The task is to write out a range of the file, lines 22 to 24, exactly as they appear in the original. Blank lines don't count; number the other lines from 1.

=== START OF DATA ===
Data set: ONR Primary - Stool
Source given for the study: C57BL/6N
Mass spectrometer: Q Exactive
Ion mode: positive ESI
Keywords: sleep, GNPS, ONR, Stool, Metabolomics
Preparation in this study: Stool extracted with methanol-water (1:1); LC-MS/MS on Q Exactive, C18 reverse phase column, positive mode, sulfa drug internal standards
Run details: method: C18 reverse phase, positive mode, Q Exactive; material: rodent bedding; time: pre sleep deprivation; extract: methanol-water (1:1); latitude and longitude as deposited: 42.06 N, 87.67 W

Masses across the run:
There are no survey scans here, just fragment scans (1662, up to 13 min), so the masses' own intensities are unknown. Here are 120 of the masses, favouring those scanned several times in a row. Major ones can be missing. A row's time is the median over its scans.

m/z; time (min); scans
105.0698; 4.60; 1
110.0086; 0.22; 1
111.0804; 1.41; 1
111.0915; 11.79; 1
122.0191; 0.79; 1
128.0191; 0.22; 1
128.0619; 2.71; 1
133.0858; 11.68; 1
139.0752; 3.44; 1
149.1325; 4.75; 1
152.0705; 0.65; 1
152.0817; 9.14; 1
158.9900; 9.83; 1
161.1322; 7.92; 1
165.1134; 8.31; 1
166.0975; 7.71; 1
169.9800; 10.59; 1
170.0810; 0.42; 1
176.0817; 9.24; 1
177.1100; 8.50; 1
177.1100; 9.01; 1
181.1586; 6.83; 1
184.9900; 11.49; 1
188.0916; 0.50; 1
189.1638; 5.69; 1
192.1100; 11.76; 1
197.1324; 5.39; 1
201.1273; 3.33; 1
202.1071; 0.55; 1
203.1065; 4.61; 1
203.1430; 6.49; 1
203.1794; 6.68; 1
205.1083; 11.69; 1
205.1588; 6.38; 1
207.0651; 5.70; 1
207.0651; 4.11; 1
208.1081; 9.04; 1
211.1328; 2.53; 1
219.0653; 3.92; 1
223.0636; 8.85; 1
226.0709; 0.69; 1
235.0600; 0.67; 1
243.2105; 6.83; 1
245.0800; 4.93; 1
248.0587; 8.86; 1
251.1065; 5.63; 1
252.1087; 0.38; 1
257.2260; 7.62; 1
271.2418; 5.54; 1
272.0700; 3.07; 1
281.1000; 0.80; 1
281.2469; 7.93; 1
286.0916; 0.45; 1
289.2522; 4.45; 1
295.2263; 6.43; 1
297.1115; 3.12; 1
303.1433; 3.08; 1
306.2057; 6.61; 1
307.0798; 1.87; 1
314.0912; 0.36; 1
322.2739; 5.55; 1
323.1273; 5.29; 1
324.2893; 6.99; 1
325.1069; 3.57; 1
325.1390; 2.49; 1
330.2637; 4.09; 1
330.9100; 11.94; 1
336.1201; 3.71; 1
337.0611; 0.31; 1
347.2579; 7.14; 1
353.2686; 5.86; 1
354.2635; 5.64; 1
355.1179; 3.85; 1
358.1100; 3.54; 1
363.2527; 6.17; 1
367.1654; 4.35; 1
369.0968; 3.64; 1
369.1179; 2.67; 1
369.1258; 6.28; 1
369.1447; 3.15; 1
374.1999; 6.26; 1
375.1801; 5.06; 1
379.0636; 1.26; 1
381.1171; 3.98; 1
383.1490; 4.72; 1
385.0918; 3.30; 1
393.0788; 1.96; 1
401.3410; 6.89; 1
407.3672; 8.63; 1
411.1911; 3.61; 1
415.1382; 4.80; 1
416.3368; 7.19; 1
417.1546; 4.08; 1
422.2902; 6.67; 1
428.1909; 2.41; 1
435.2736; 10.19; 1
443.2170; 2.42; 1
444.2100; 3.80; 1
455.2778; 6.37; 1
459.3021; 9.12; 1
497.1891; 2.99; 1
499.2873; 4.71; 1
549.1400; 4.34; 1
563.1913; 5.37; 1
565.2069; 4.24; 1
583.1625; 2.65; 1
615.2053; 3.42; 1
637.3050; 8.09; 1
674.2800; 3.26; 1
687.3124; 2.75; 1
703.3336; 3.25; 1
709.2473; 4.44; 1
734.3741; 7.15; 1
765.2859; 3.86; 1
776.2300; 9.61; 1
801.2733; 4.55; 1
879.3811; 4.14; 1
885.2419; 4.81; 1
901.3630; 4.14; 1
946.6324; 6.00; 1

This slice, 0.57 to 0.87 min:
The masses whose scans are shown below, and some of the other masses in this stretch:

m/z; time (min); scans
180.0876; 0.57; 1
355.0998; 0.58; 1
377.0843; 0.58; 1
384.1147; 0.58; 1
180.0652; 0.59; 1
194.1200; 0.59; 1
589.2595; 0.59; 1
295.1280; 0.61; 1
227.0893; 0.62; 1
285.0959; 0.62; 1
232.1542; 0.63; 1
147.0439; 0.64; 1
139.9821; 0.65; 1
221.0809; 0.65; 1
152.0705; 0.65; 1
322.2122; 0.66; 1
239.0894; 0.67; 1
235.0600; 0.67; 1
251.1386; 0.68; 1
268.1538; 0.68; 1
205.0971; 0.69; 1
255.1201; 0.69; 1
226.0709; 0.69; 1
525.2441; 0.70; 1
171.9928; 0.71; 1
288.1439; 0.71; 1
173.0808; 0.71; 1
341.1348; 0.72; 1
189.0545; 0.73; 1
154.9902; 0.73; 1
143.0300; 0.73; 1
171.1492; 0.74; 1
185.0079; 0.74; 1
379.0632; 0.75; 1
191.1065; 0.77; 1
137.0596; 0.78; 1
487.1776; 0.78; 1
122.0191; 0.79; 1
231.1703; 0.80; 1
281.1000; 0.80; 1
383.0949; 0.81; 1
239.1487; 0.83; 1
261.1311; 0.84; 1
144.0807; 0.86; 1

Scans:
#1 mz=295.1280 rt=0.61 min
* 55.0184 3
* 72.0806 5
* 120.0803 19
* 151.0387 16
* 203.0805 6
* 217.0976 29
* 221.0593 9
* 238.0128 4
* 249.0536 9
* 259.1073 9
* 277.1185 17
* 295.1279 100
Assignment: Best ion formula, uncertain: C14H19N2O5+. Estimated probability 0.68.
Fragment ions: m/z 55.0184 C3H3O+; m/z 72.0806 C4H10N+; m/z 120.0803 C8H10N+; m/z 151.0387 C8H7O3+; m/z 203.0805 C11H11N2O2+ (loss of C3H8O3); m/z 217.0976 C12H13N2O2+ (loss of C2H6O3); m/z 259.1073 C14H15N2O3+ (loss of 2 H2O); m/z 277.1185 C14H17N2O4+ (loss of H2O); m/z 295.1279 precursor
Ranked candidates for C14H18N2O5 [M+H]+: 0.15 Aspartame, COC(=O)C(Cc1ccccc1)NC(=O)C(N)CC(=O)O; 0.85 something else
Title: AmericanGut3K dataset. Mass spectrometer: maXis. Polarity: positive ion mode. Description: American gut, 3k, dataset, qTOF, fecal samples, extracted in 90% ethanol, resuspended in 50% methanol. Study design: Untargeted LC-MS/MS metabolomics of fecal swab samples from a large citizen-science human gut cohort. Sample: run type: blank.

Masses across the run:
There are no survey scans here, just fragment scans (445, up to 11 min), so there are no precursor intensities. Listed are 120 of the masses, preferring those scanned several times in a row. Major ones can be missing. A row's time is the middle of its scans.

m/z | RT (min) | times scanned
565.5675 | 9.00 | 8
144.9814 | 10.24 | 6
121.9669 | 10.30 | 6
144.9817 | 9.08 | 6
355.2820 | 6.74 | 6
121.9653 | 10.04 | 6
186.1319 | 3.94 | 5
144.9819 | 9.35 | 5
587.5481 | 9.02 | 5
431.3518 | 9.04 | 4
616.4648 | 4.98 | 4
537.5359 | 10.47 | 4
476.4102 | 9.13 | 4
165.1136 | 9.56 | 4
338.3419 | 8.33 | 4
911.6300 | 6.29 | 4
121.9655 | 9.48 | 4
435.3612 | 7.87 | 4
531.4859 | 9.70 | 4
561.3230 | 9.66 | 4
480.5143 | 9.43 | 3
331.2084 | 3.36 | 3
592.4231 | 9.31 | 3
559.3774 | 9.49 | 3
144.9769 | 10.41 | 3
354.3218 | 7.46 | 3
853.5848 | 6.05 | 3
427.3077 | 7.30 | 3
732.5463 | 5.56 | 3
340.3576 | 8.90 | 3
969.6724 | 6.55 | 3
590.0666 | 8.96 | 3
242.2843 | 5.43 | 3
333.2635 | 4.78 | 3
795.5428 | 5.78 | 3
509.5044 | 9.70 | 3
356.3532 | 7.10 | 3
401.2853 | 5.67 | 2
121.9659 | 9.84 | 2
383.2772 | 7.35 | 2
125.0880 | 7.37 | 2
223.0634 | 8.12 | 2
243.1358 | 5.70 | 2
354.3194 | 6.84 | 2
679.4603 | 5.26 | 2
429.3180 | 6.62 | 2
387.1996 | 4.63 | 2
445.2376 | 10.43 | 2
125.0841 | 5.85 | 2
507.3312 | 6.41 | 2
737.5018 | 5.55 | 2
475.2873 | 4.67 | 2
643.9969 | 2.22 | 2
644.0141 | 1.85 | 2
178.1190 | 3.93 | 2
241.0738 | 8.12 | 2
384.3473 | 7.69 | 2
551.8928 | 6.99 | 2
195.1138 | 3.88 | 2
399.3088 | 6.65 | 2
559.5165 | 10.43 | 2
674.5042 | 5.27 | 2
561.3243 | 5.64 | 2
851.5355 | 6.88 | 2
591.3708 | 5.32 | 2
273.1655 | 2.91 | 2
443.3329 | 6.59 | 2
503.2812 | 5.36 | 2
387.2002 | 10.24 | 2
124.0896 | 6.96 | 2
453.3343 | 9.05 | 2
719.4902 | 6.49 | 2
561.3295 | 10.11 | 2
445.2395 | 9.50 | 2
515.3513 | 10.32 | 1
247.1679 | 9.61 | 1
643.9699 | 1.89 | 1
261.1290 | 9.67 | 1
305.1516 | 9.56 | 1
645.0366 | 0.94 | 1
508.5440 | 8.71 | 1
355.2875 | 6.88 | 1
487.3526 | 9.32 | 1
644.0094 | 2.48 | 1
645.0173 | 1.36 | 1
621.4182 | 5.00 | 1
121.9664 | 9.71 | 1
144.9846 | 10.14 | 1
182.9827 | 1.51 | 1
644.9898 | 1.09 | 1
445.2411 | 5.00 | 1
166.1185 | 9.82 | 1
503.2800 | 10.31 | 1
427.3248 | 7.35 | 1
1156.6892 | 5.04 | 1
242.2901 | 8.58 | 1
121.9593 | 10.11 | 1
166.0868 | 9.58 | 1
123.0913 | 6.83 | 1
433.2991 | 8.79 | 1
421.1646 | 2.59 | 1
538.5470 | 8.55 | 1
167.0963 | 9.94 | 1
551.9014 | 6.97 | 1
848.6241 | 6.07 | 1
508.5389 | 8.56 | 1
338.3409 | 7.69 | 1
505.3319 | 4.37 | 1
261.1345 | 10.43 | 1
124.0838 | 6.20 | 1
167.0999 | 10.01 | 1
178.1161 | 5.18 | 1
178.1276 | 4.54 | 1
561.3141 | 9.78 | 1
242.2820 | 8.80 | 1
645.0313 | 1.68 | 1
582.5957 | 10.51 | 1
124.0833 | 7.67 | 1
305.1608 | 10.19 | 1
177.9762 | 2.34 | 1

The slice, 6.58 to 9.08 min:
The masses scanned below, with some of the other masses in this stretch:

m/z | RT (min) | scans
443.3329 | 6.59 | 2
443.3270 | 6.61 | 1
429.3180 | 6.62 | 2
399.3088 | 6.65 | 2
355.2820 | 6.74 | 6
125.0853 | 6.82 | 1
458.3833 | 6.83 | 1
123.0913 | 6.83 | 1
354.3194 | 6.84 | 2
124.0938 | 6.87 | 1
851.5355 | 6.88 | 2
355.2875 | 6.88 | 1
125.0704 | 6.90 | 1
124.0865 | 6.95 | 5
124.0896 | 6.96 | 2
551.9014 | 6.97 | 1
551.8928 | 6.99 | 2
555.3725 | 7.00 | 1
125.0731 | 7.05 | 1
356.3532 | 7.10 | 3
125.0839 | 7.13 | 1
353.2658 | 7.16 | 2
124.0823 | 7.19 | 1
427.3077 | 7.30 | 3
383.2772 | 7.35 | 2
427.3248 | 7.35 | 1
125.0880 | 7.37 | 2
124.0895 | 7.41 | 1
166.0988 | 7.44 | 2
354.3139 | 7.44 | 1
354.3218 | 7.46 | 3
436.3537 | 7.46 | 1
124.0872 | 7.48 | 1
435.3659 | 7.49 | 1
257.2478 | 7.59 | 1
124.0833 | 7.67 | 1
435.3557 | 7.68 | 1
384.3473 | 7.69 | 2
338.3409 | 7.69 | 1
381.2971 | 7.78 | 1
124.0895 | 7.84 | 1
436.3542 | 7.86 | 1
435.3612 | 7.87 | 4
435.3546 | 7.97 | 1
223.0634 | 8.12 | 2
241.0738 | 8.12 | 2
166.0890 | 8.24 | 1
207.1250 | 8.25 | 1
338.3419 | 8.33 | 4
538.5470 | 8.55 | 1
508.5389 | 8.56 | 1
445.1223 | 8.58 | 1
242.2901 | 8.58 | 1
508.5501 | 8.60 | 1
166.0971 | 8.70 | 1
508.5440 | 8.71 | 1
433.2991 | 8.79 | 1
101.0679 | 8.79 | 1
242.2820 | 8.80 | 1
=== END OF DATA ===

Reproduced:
152.0817; 9.14; 1
158.9900; 9.83; 1
161.1322; 7.92; 1